Accessibility is key when it comes to urban city planning. It’s only natural that combining physical and information infrastructure is at the heart of improving accessibility. Technology can help cities improve and become what are nowadays called smart cities.
The two factors that comprise accessibility are distance and mobility – people want to go to places, and they want them to either be close by, or reachable as fast and as effortlessly as possible. When this can be achieved with minimal ecological and economic burden, it is possible to arrive very close to ideal city planning.
1. Create technology for both the city and its people
Technological innovations can benefit both the public and the city itself. Thus, when striving for improved accessibility, one needs to consider filling the needs of both sides. Although much of the facilitating technology is invisible to the public, it’s through hands-on experiences that digital services improve an individual’s livability. Useful city software creates happy residents, and helps city administration collect valuable information, such as frequented routes from journey planning software.
2. Ease the usage of public transport
One of the absolute essentials for an accessible city is of course public transport. Consider the possibilities mobile applications bring for simpler access to ticket systems, timetables and routes. Electronic payments directly from mobile devices can reduce effort significantly on both payer and receiver end. On the one hand, technology makes inward and inbound mobility considerably easier, and on the other hand, it allows cities to inform people in real time about e.g. congestion, weather-related delays and thus prevent bottlenecks and displeased commuters.
3. Introduce real-time traffic control
Private motor vehicle usage is an essential part of a city’s accessibility and traffic flow. Technology can considerably aid the experience of drivers, as traffic monitoring systems are not only useful for the administration, but also for the people behind the wheel. Signage, speed limits, warnings, road payments, congestion and construction work can all be communicated in real time to drivers, making traffic flow much smoother and less time-consuming – not to mention eco-friendlier.
4. Make parking easier and smarter
The availability of parking is essential, but the locations, vacancies and prices of available slots need to be communicated to car drivers, otherwise they will not be used to their full potential. Mobile applications with real-time information on parking make traffic flow smoother, faster and of course less frustrating for residents and visitors. They can also aid in traffic flow control – for example, private traffic in city centers can be reduced by steering parking towards outer-city public transport intersections.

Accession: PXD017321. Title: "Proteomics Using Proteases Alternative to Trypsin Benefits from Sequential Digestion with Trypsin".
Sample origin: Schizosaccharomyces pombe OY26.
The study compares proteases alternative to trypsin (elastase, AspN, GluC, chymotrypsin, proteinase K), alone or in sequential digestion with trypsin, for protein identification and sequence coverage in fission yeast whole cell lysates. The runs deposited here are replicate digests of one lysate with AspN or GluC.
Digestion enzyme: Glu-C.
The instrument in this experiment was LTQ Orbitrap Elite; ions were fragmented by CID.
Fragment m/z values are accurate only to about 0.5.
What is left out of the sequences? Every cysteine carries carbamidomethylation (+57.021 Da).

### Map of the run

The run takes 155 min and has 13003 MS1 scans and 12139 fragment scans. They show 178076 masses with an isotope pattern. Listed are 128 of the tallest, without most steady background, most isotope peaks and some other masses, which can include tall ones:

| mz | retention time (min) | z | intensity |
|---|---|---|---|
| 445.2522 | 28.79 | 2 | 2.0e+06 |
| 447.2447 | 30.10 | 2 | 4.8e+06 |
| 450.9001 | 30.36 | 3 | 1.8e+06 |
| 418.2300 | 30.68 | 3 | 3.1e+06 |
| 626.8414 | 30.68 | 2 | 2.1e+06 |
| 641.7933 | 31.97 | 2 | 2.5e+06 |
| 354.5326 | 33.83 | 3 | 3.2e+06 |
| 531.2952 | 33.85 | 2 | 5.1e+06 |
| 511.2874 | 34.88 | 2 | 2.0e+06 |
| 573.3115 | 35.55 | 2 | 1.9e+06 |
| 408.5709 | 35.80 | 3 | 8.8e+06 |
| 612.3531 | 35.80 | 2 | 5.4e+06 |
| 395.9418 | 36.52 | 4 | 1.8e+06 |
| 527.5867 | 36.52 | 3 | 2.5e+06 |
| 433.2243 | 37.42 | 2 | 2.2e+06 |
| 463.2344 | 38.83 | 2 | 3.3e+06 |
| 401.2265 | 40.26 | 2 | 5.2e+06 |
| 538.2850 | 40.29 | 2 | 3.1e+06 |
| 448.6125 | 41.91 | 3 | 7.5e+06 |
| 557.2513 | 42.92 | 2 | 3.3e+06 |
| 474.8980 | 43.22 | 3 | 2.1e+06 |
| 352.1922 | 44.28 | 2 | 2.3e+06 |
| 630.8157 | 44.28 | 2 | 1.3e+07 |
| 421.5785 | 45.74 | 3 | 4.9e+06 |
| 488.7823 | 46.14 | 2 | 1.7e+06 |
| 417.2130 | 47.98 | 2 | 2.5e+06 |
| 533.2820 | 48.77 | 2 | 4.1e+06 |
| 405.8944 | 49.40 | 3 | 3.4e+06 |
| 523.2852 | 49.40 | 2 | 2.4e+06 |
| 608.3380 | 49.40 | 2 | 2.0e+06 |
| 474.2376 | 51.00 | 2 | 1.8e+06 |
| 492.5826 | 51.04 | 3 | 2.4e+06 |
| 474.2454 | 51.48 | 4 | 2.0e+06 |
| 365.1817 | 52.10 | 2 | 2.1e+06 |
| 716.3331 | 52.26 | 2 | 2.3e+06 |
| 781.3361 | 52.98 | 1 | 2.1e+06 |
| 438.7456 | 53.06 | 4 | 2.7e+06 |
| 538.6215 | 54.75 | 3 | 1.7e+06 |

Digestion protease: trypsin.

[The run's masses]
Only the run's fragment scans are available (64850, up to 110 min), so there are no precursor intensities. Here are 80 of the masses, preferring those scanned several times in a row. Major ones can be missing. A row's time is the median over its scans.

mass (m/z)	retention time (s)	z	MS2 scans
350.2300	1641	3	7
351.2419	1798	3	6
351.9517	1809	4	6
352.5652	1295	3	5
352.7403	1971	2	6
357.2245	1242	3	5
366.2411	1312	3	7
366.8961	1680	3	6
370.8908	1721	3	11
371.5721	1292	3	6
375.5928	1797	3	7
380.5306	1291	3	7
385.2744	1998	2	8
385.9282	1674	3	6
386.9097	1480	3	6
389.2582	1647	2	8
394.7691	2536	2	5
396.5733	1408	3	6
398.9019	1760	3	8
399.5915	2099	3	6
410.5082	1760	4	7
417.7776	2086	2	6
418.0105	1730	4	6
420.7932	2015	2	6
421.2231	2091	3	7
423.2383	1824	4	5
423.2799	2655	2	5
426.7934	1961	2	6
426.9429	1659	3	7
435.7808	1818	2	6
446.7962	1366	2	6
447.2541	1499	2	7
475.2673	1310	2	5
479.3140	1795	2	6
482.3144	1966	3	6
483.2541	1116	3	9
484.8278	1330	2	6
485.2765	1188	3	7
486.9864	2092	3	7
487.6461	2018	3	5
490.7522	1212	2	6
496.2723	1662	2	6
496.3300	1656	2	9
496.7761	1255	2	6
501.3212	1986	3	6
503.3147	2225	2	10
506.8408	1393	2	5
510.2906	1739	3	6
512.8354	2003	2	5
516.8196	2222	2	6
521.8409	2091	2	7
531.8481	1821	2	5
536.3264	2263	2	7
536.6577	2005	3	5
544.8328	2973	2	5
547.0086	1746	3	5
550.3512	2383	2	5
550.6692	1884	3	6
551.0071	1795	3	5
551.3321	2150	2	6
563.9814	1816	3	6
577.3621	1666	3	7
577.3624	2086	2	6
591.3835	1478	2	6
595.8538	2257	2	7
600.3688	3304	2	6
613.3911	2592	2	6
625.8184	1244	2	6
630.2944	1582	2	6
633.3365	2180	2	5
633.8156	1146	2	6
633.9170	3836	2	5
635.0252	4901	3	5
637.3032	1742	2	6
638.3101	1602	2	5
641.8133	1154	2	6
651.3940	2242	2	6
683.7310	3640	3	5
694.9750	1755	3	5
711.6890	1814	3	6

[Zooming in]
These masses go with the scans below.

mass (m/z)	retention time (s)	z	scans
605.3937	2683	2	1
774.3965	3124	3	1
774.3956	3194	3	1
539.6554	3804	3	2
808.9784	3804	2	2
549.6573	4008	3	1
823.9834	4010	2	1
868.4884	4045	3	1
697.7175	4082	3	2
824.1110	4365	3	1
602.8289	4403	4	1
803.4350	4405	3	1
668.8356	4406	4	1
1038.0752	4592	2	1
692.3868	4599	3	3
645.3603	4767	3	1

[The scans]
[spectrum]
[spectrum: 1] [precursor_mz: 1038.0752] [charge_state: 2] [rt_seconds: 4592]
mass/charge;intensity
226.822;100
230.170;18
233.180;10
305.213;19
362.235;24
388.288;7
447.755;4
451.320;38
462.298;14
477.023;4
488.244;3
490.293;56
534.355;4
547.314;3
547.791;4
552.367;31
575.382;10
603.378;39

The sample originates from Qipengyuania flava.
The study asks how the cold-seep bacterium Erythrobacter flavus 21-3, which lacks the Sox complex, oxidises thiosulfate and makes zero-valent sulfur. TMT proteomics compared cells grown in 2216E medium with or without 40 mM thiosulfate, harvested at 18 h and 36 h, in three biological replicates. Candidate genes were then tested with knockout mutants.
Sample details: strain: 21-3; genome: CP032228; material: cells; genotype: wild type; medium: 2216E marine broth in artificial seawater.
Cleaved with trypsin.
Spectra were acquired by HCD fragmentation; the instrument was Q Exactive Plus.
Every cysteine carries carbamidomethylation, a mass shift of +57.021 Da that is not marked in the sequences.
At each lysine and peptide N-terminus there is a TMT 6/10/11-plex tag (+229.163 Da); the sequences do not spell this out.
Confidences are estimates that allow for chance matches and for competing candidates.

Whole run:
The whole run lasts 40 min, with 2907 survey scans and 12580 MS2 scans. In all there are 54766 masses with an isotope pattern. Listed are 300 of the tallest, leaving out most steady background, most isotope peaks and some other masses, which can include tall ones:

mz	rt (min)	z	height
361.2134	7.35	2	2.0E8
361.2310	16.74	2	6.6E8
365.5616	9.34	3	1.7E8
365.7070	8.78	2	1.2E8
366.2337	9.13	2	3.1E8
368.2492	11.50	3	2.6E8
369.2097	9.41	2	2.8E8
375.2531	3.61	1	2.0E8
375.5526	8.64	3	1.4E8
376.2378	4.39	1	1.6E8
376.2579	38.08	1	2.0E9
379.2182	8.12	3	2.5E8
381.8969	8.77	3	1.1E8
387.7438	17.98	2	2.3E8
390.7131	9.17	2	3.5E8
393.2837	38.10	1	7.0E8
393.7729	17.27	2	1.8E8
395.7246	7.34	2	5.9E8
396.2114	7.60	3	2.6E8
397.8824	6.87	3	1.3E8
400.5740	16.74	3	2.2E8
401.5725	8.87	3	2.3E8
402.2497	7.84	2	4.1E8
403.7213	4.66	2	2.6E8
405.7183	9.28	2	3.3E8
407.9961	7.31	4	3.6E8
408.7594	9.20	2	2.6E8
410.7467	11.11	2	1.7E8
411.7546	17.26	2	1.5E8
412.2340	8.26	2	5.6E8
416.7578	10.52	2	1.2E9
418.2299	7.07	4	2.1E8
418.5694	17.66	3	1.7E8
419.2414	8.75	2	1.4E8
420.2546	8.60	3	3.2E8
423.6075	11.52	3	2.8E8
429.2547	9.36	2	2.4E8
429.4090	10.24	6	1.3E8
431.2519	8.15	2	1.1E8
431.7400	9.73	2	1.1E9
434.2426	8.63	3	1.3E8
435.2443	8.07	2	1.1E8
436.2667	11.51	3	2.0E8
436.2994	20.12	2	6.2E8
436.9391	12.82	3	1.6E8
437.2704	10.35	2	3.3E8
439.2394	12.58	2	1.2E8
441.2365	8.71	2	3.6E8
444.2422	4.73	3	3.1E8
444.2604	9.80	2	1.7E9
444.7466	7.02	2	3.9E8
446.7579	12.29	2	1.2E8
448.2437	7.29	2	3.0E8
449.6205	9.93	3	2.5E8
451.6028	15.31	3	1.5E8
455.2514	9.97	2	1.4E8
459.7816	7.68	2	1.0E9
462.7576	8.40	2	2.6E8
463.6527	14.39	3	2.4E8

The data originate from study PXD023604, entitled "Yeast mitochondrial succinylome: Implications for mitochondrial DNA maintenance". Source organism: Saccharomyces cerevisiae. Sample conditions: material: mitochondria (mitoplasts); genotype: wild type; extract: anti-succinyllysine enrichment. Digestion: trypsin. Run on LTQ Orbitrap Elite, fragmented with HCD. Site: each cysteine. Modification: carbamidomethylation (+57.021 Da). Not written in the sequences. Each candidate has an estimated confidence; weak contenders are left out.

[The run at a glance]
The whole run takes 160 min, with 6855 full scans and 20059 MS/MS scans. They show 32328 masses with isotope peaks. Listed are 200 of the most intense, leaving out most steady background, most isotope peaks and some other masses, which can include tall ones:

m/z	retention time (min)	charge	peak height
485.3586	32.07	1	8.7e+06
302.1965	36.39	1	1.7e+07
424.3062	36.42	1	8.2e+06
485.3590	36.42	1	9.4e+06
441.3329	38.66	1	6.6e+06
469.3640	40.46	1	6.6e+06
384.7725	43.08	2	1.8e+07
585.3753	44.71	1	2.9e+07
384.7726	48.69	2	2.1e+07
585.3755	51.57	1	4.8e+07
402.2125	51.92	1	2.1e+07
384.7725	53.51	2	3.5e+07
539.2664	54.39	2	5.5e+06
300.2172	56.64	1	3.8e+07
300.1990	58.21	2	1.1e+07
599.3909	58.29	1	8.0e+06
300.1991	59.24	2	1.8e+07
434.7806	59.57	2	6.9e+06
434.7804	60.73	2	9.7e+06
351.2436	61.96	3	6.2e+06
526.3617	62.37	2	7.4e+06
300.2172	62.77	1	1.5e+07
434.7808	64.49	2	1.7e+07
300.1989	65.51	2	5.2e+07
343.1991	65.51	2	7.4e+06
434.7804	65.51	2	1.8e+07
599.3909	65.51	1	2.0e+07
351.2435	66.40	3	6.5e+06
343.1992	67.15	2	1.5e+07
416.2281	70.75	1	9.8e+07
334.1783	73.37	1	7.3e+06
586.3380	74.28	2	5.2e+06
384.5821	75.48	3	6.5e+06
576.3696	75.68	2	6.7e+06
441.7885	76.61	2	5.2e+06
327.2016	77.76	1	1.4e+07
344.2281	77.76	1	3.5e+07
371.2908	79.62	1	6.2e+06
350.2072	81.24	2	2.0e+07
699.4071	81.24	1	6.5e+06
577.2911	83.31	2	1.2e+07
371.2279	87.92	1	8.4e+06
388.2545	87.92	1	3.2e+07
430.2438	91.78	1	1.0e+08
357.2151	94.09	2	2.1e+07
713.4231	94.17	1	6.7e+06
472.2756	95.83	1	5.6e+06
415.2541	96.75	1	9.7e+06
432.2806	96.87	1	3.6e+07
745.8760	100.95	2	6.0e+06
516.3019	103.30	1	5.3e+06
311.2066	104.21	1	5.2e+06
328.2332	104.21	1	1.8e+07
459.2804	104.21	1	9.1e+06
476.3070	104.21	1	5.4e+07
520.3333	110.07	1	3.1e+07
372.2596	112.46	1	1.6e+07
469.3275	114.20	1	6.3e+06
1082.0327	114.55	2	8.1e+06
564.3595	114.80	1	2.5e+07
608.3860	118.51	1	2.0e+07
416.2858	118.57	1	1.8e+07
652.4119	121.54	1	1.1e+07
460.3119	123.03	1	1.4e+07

5. Create services for pedestrians and cyclists
Accessibility is not limited to motored vehicles. As VMT level decrease or stabilization is dependent on the percentage of unprotected road users, they are at the heart of green city planning. The usage of city bikes, for example, can be significantly facilitated by digital payment, rent time calculation and bike station maps. By combining a bike station with a public transport hotspot, cycling can be incorporated into longer travels as well.
6. Consider disabilities in accessibility planning
A city needs to be able to function for all its residents and visitors, also those with disabilities. It can be difficult to plan ahead if information on terrain, curbs, drop-free parking and ramps is not available. If all the information can be accessible digitally on-the-go, and people are able to see it on a map, it’s an enormous facilitator for the disabled and ageing going around and visiting a city, and can encourage an increase in tourism as well.
7. Strive for integration and usability
Last but not least, technology only works if people are able to work it. Visibility of the available digital services and instructions for their usage are vital, for both residents and visitors. Integrating different services under the same platform, or at least making it easy to move in between them makes usage much easier, and guarantees that they are actually taken on. By tracking their usage, it’s easy to acquire information for improvements.
Creating a smart, accessible city can only be done with the help of technology. With the constantly expanding opportunities of high tech services, it’s exciting to see what cities of the future look like and how they can function better.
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Main photo by “Dale Cruse“ from Flickr/CC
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